These aren’t what your typical classrooms look like.
An educator who is one of many struggling to make money in Kenya after the country ordered schools to be closed until January because of the coronavirus pandemic has turned a private learning facility into a poultry farm, the Associated Press reports.
Beatrice Maina, the owner of the Mwea Brethren School – where chickens are now roaming the classrooms – says it is usually attended by more than 300 children and has 20-full time teachers.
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Yet now it’s “a disaster as far as academics is concerned,” she says.
As the economy sputters, Maina is raising a different flock altogether in the empty classrooms.
Blackboards now display her notes on chicken rearing. Dates of deworming and data for feed have long replaced multiplication tables.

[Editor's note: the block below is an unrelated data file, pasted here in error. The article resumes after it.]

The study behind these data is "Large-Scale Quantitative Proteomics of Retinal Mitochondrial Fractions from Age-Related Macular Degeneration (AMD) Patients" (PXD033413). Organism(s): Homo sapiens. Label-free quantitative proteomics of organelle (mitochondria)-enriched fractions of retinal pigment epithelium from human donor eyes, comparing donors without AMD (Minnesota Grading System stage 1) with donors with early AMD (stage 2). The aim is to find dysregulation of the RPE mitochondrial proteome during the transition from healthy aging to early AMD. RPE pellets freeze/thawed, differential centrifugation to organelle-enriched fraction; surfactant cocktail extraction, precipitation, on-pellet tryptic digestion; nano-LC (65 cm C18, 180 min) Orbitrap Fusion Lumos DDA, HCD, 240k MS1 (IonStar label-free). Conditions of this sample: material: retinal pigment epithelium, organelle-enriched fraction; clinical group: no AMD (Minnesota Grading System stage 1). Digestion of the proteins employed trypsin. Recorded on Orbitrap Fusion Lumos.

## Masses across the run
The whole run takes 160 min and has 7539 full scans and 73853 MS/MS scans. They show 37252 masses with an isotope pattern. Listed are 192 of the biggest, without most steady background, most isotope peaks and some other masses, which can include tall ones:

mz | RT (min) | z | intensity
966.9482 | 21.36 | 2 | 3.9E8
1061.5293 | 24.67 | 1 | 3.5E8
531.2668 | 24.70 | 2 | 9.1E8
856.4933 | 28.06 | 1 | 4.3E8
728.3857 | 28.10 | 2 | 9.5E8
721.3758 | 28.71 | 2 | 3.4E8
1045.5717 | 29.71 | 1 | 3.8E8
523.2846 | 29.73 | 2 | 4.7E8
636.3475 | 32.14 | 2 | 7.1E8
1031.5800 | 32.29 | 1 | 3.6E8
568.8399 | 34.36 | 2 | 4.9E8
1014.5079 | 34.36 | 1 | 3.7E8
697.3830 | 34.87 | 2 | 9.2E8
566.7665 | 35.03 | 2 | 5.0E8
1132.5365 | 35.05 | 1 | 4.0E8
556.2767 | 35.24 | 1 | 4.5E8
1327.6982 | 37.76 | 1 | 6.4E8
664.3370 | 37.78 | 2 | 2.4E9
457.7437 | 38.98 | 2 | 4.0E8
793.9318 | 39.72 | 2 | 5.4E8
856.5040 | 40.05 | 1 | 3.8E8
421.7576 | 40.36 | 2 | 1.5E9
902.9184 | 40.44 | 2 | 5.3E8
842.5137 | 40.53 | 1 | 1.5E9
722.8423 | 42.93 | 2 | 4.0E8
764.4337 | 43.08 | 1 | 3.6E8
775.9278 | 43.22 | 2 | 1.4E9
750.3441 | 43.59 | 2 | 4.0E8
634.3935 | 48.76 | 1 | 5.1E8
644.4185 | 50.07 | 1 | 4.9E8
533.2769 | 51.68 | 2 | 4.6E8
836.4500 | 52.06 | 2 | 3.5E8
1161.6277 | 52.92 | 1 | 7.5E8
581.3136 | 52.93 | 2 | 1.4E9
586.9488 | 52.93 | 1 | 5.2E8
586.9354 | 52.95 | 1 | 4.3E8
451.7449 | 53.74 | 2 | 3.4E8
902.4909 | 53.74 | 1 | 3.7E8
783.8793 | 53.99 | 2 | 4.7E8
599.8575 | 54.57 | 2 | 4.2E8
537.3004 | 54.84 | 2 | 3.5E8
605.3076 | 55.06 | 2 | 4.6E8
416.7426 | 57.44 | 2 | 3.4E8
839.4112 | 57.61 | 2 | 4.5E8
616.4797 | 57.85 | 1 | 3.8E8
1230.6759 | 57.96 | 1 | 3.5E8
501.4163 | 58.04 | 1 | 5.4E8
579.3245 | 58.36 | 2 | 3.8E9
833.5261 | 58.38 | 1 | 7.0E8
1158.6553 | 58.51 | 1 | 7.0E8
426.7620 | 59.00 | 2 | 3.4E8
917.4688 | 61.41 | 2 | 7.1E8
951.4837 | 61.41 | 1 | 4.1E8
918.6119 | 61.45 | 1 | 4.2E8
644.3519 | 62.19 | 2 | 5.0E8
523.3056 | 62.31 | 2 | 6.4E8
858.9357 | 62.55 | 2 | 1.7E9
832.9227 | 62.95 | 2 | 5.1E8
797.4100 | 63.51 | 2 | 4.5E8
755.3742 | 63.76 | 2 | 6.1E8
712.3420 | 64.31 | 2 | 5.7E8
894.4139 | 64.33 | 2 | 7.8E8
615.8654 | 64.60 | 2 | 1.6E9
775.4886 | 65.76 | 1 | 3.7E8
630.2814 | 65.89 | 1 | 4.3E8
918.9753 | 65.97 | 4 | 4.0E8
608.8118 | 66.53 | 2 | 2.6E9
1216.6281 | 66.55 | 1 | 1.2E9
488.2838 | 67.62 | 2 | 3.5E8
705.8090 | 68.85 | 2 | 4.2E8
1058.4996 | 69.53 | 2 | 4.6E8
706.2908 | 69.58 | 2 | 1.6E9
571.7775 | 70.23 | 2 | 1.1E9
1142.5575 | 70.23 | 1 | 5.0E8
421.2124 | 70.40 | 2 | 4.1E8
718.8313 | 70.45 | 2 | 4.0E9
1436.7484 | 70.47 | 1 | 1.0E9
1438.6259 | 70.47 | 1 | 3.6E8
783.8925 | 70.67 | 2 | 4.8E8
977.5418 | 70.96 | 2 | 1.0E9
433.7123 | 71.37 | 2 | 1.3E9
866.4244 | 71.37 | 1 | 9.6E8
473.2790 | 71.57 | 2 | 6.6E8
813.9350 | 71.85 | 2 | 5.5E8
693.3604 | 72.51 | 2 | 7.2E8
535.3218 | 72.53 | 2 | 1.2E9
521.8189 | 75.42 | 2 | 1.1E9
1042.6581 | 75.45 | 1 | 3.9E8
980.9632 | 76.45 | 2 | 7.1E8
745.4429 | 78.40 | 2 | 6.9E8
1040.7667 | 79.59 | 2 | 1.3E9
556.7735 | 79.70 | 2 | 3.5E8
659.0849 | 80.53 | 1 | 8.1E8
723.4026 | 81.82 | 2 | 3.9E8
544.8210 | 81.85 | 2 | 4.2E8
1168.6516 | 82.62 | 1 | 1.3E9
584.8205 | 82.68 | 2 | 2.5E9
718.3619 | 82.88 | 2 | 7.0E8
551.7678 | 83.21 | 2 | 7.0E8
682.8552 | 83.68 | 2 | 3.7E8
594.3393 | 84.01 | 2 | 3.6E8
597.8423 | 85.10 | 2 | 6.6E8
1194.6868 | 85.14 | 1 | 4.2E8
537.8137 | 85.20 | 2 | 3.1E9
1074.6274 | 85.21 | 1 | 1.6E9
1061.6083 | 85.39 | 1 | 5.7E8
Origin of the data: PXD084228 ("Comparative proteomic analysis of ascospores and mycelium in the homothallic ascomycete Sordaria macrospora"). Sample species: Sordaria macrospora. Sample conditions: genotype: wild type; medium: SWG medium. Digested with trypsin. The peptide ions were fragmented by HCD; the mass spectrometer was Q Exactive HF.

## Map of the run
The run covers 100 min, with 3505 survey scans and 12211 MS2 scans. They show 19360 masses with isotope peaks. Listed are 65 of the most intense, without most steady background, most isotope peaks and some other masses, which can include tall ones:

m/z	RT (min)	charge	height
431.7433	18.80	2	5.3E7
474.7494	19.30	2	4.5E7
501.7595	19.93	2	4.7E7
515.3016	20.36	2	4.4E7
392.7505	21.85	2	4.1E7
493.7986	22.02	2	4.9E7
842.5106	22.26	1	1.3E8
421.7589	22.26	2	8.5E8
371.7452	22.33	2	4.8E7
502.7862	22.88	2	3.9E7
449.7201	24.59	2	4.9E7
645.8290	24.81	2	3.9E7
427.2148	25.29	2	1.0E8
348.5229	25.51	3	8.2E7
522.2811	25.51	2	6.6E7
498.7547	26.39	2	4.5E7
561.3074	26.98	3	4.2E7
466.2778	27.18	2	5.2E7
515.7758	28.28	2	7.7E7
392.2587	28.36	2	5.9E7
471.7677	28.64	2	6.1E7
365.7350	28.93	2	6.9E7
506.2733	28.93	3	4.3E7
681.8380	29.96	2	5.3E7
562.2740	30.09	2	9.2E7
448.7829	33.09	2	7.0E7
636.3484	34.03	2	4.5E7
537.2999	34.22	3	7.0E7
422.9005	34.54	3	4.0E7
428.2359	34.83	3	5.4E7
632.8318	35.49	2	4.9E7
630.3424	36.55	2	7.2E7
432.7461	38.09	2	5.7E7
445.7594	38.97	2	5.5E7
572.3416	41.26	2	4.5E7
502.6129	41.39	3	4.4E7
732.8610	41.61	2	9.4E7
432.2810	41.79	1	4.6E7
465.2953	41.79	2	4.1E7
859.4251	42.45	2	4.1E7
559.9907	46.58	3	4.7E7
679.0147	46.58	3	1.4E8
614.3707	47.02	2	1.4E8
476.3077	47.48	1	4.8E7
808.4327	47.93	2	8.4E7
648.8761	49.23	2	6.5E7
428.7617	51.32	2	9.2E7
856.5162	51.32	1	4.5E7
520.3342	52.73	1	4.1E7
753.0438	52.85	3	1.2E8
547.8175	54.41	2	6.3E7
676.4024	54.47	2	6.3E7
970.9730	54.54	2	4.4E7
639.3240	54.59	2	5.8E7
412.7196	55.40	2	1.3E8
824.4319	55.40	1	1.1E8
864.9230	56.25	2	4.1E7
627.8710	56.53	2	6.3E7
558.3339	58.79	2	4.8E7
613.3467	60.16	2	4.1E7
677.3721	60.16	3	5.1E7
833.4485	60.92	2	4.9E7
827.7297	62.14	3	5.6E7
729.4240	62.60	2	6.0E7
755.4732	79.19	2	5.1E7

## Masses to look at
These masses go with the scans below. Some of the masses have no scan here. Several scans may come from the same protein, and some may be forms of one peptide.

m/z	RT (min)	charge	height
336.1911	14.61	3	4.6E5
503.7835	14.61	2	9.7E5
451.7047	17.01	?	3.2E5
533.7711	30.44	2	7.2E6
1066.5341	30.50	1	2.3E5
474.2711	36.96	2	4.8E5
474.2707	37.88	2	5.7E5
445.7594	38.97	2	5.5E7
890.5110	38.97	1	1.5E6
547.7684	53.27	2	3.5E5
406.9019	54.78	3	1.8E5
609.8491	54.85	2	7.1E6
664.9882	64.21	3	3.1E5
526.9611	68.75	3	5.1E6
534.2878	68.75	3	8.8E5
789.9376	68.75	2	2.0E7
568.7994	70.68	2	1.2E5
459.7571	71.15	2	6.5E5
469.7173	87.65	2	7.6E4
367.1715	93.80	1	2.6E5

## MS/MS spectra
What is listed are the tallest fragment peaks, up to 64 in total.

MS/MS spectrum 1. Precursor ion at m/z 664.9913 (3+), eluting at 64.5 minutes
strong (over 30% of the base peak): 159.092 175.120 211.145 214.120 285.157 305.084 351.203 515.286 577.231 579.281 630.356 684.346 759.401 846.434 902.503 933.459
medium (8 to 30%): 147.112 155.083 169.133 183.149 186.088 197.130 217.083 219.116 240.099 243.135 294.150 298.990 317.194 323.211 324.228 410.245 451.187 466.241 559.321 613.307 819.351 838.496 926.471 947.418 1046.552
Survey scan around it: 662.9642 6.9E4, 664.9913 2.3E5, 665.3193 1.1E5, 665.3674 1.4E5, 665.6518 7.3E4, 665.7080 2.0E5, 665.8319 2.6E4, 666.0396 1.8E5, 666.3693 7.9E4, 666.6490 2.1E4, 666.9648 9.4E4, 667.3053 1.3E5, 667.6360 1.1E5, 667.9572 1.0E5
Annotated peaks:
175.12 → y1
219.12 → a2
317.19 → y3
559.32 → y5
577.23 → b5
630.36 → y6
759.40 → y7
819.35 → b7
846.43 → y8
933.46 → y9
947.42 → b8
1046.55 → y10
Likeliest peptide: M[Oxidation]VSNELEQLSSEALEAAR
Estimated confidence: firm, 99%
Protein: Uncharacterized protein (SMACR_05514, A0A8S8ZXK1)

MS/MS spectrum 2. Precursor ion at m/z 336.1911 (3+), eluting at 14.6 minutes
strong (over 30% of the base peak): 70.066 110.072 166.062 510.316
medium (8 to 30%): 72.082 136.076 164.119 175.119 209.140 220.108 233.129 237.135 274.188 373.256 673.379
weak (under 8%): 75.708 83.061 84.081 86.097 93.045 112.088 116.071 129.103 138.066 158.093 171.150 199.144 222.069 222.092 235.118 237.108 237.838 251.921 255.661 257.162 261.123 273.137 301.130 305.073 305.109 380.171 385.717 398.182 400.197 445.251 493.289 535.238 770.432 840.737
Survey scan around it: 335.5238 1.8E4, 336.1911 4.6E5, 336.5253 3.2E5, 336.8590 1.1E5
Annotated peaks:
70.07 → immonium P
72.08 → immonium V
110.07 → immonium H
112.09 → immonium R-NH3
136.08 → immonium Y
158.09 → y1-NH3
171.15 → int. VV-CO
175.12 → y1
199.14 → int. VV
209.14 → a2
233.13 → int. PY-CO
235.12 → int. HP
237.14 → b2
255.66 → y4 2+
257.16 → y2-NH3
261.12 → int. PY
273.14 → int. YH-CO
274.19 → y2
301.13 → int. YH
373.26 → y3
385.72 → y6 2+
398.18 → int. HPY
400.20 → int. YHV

“I hope even my teachers are still doing something because life must continue,” she said.
Private schools in the East African nation say they have been hit especially hard. More than 300,000 staff are mostly on unpaid leave until classes resume, Peter Ndoro, CEO of Kenya’s Private Schools Association, told the Associated Press.
Schools in Kenya have been closed since March. Public schools are in a slightly better state because the government is paying some salaries for teachers and staff, Ndoro said.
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But he worries about the spirits of his colleagues.
“This has really affected our teachers and we do not know if they will have the… morale to come back,” Ndoro said.
The Associated Press contributed to this report.